A glimpse at self-driving car technology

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A definition of what it means for a vehicle to be autonomous tells us it should be capable of “measure its environment and navigate without human instructions”. Nowadays, it is not strange to think of this type of vehicles since they are commercialized, at least to some extent, with this capacity.

According to a report from The Business Insider, it is estimated that for the year 2020, there would be at least 10 millions autonomous vehicles on roads and streets around the globe.This technology is not just a comfortable and safe way of moving, it also promises to revolutionize the concept of urban transport as we know it. 

Companies like Uber and Waymo (from Alphabet group), are in the race to lead the market, aiming to put autonomous vehicles available to users, in a new way of carpooling, safer and more private, transforming the fixed cost of owning a car, to a variable cost, with all that this implies. 

Even though the technology required for this type of vehicle has been in development for a long time, it was only in recent years that it has developed to the point of allowing the mass production of these vehicles. While Google has been developing car technology without a driver for more than a decade, General Motors, Ford, Apple, Tesla, Volkswagen, BMW and Mercedes are some of the brand that recently joined to compete in this new market which, as suggested by the Boston Consulting Group’s “Autonomous Vehicle Adoption Study“, could exceed $ 77 billion by 2035.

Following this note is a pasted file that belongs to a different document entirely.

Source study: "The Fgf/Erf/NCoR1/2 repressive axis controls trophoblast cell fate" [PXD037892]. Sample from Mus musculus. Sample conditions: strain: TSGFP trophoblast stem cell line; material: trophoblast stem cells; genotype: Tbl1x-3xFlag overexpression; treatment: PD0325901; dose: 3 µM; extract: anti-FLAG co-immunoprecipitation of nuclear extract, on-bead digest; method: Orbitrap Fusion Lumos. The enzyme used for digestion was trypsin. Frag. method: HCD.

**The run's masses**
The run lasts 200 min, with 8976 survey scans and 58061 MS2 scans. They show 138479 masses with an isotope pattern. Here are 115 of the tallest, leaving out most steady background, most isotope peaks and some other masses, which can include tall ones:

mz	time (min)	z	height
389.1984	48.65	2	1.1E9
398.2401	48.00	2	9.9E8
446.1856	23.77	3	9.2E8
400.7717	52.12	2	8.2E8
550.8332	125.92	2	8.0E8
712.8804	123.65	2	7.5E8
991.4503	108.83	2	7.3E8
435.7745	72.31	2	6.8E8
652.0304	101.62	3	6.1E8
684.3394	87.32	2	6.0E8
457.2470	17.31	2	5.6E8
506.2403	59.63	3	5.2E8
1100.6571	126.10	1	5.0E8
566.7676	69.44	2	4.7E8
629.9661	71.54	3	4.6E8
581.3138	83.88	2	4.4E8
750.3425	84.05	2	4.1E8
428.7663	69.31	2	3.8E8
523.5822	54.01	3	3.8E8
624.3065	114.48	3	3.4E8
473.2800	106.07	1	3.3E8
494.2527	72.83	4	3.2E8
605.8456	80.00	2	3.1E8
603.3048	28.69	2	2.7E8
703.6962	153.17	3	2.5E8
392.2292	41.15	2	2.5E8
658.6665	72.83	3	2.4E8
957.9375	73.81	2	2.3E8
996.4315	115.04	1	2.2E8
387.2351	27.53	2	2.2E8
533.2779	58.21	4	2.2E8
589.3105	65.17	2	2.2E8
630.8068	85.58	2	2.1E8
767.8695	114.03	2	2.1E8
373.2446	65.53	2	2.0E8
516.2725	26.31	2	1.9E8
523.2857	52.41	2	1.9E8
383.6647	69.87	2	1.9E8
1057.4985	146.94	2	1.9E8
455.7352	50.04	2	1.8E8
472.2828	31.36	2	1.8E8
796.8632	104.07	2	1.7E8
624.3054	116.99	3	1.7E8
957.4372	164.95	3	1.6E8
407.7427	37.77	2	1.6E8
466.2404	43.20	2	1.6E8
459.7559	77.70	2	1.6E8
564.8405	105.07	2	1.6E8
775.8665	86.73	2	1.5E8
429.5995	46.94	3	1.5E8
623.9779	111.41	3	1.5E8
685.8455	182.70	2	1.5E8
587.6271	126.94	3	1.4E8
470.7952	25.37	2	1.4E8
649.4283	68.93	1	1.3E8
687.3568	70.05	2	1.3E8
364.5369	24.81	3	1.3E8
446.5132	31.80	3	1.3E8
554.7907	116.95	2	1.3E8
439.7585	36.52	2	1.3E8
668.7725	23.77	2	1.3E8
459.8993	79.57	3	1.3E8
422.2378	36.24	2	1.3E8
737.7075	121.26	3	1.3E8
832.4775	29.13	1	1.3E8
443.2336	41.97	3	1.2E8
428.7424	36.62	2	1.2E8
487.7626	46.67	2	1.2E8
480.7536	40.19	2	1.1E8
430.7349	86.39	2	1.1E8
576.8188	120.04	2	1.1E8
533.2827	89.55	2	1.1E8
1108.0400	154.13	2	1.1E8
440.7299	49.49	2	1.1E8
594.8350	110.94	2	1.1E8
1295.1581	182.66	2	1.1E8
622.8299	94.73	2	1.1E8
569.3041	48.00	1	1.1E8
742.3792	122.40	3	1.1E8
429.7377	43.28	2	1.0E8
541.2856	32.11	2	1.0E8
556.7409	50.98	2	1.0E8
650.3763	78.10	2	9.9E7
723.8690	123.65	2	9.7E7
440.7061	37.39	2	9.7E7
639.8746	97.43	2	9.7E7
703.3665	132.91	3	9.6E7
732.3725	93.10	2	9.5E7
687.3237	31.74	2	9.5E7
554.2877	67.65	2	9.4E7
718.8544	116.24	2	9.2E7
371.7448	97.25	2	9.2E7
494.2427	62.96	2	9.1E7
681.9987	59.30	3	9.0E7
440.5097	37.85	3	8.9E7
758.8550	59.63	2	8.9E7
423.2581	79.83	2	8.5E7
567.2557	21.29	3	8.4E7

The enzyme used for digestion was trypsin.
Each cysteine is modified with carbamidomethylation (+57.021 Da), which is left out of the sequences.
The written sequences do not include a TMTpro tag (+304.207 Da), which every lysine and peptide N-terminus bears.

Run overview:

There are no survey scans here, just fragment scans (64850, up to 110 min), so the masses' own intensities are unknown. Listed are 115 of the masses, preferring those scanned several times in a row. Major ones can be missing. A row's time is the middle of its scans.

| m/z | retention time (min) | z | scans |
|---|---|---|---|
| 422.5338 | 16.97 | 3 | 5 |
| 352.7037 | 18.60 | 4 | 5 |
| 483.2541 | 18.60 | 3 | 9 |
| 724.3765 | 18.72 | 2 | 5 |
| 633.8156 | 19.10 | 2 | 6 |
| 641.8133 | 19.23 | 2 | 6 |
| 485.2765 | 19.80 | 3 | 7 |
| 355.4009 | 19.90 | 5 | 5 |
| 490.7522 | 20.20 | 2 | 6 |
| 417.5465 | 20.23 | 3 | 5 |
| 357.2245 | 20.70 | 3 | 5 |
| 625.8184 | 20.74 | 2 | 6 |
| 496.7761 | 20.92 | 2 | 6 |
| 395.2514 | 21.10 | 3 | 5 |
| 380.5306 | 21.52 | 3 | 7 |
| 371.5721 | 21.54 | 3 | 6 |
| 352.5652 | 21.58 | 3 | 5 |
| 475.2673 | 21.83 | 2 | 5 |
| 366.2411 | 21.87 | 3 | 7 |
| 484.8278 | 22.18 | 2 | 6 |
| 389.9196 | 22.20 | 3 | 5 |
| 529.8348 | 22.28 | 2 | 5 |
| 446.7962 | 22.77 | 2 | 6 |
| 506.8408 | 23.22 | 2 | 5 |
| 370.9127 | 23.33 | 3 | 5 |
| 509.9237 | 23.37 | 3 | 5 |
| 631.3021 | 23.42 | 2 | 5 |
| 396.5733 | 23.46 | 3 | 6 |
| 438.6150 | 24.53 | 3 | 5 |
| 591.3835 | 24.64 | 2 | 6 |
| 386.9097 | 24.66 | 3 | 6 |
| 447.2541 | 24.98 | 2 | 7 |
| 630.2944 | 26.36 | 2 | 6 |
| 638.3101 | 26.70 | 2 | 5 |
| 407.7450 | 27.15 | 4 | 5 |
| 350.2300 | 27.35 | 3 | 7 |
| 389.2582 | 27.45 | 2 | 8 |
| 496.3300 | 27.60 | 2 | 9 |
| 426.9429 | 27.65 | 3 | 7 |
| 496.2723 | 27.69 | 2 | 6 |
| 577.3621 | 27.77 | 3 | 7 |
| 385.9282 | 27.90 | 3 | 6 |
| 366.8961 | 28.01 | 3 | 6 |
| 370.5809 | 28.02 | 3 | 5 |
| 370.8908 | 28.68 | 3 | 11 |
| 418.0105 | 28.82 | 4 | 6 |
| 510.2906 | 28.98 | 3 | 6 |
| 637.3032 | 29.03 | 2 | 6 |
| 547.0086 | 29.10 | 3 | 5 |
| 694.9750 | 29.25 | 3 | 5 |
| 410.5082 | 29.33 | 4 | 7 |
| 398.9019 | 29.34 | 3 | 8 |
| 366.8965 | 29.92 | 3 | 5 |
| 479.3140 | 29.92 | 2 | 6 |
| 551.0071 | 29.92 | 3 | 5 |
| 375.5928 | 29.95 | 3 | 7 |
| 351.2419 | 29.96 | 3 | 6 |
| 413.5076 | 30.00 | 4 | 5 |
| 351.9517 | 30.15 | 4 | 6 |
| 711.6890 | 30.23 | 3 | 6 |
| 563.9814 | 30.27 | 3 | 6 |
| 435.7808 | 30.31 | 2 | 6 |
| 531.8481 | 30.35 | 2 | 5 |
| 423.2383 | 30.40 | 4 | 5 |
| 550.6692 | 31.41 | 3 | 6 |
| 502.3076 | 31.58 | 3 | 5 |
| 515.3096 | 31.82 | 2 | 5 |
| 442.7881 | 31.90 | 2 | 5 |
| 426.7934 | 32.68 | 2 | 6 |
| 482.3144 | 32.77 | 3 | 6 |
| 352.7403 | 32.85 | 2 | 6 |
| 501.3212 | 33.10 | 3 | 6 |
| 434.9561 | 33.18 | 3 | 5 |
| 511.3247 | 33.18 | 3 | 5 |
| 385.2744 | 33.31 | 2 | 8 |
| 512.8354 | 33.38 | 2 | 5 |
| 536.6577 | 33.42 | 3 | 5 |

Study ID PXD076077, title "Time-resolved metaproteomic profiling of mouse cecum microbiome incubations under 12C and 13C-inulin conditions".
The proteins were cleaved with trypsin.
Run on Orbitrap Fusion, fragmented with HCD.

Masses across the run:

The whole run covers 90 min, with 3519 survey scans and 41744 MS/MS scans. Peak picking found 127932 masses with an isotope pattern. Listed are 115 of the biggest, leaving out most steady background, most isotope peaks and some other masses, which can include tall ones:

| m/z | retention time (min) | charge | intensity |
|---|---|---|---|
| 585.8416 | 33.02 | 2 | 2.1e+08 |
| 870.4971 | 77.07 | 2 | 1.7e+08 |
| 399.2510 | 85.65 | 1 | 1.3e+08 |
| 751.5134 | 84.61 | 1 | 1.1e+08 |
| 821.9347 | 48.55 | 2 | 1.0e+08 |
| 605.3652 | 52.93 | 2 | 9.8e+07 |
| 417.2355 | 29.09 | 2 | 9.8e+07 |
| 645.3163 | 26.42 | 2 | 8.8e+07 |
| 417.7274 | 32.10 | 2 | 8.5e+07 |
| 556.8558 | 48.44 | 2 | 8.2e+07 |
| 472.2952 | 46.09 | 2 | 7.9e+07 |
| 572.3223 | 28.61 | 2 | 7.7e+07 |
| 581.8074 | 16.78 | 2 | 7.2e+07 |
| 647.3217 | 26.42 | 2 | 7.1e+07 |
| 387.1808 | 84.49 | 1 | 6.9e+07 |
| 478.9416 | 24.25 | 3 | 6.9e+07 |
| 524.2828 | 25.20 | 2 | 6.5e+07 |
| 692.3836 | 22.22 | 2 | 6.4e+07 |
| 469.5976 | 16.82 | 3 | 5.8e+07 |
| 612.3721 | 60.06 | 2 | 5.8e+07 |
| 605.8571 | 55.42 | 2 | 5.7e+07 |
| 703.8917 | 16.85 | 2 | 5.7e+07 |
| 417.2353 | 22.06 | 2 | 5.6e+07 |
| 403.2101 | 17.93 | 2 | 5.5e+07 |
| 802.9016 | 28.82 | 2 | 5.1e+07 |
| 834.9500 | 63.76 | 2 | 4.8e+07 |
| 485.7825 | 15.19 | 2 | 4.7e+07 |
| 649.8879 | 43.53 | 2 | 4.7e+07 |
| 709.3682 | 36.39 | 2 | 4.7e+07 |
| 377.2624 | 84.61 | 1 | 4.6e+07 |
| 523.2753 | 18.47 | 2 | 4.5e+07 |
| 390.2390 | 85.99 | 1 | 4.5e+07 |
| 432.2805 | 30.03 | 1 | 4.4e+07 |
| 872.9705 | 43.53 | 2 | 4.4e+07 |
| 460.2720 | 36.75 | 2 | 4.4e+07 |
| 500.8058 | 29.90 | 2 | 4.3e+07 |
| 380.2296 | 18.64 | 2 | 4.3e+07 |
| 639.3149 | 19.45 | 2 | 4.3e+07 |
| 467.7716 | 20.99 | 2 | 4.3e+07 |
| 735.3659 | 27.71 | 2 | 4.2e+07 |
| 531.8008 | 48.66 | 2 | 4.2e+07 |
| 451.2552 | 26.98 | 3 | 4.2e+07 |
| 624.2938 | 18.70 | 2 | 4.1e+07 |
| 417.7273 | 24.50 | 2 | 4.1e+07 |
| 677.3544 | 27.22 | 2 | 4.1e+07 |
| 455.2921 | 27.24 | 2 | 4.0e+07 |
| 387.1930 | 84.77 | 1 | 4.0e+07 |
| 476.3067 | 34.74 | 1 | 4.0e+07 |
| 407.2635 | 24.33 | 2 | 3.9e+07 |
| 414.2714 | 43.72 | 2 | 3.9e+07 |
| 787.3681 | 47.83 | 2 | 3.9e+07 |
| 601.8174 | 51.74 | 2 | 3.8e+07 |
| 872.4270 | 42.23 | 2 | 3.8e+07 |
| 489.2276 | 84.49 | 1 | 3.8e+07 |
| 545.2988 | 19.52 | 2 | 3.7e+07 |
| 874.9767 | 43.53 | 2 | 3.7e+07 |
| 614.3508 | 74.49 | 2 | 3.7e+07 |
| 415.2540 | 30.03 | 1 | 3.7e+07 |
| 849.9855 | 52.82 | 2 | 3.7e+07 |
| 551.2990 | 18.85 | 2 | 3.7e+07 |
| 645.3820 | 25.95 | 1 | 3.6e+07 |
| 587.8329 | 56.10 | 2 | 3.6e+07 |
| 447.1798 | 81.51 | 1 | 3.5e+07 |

One of the main milestones of recent times in this subject is the prevalence of the approach based on machine learning that tries to imitate the human behavior through cameras, above the robotic approach, which uses complex laser sensors and extensive route and navigation data. This approach has in particular, simplified the efforts and reduced entry barriers for technology in today’s streets.

For example, all of Tesla vehicles produced nowadays have the necessary hardware for a completely autonomous functioning, with high security levels (SAE level 5) and software operating in a passive way, recollecting data, which takes the concept beyond the Autopilot function.

Furthermore, it has been observed in recent years, how many of the vehicles capable of navigating by themselves have reached the market. One can only recall the aforementioned case of Tesla vehicles, the first pilot tests of the autonomous vehicles of Uber in Pittsburgh or the initiative for the development of an autonomous open source vehicle by Udacity.

A world with vehicles that do not need a driver is not far from being real. But to get to that there is a need to penetrate other factors first, that go beyond the technology that puts these vehicles in motion, for example, regulations, road safety, infrastructure, mass or transportation costs, among other aspects.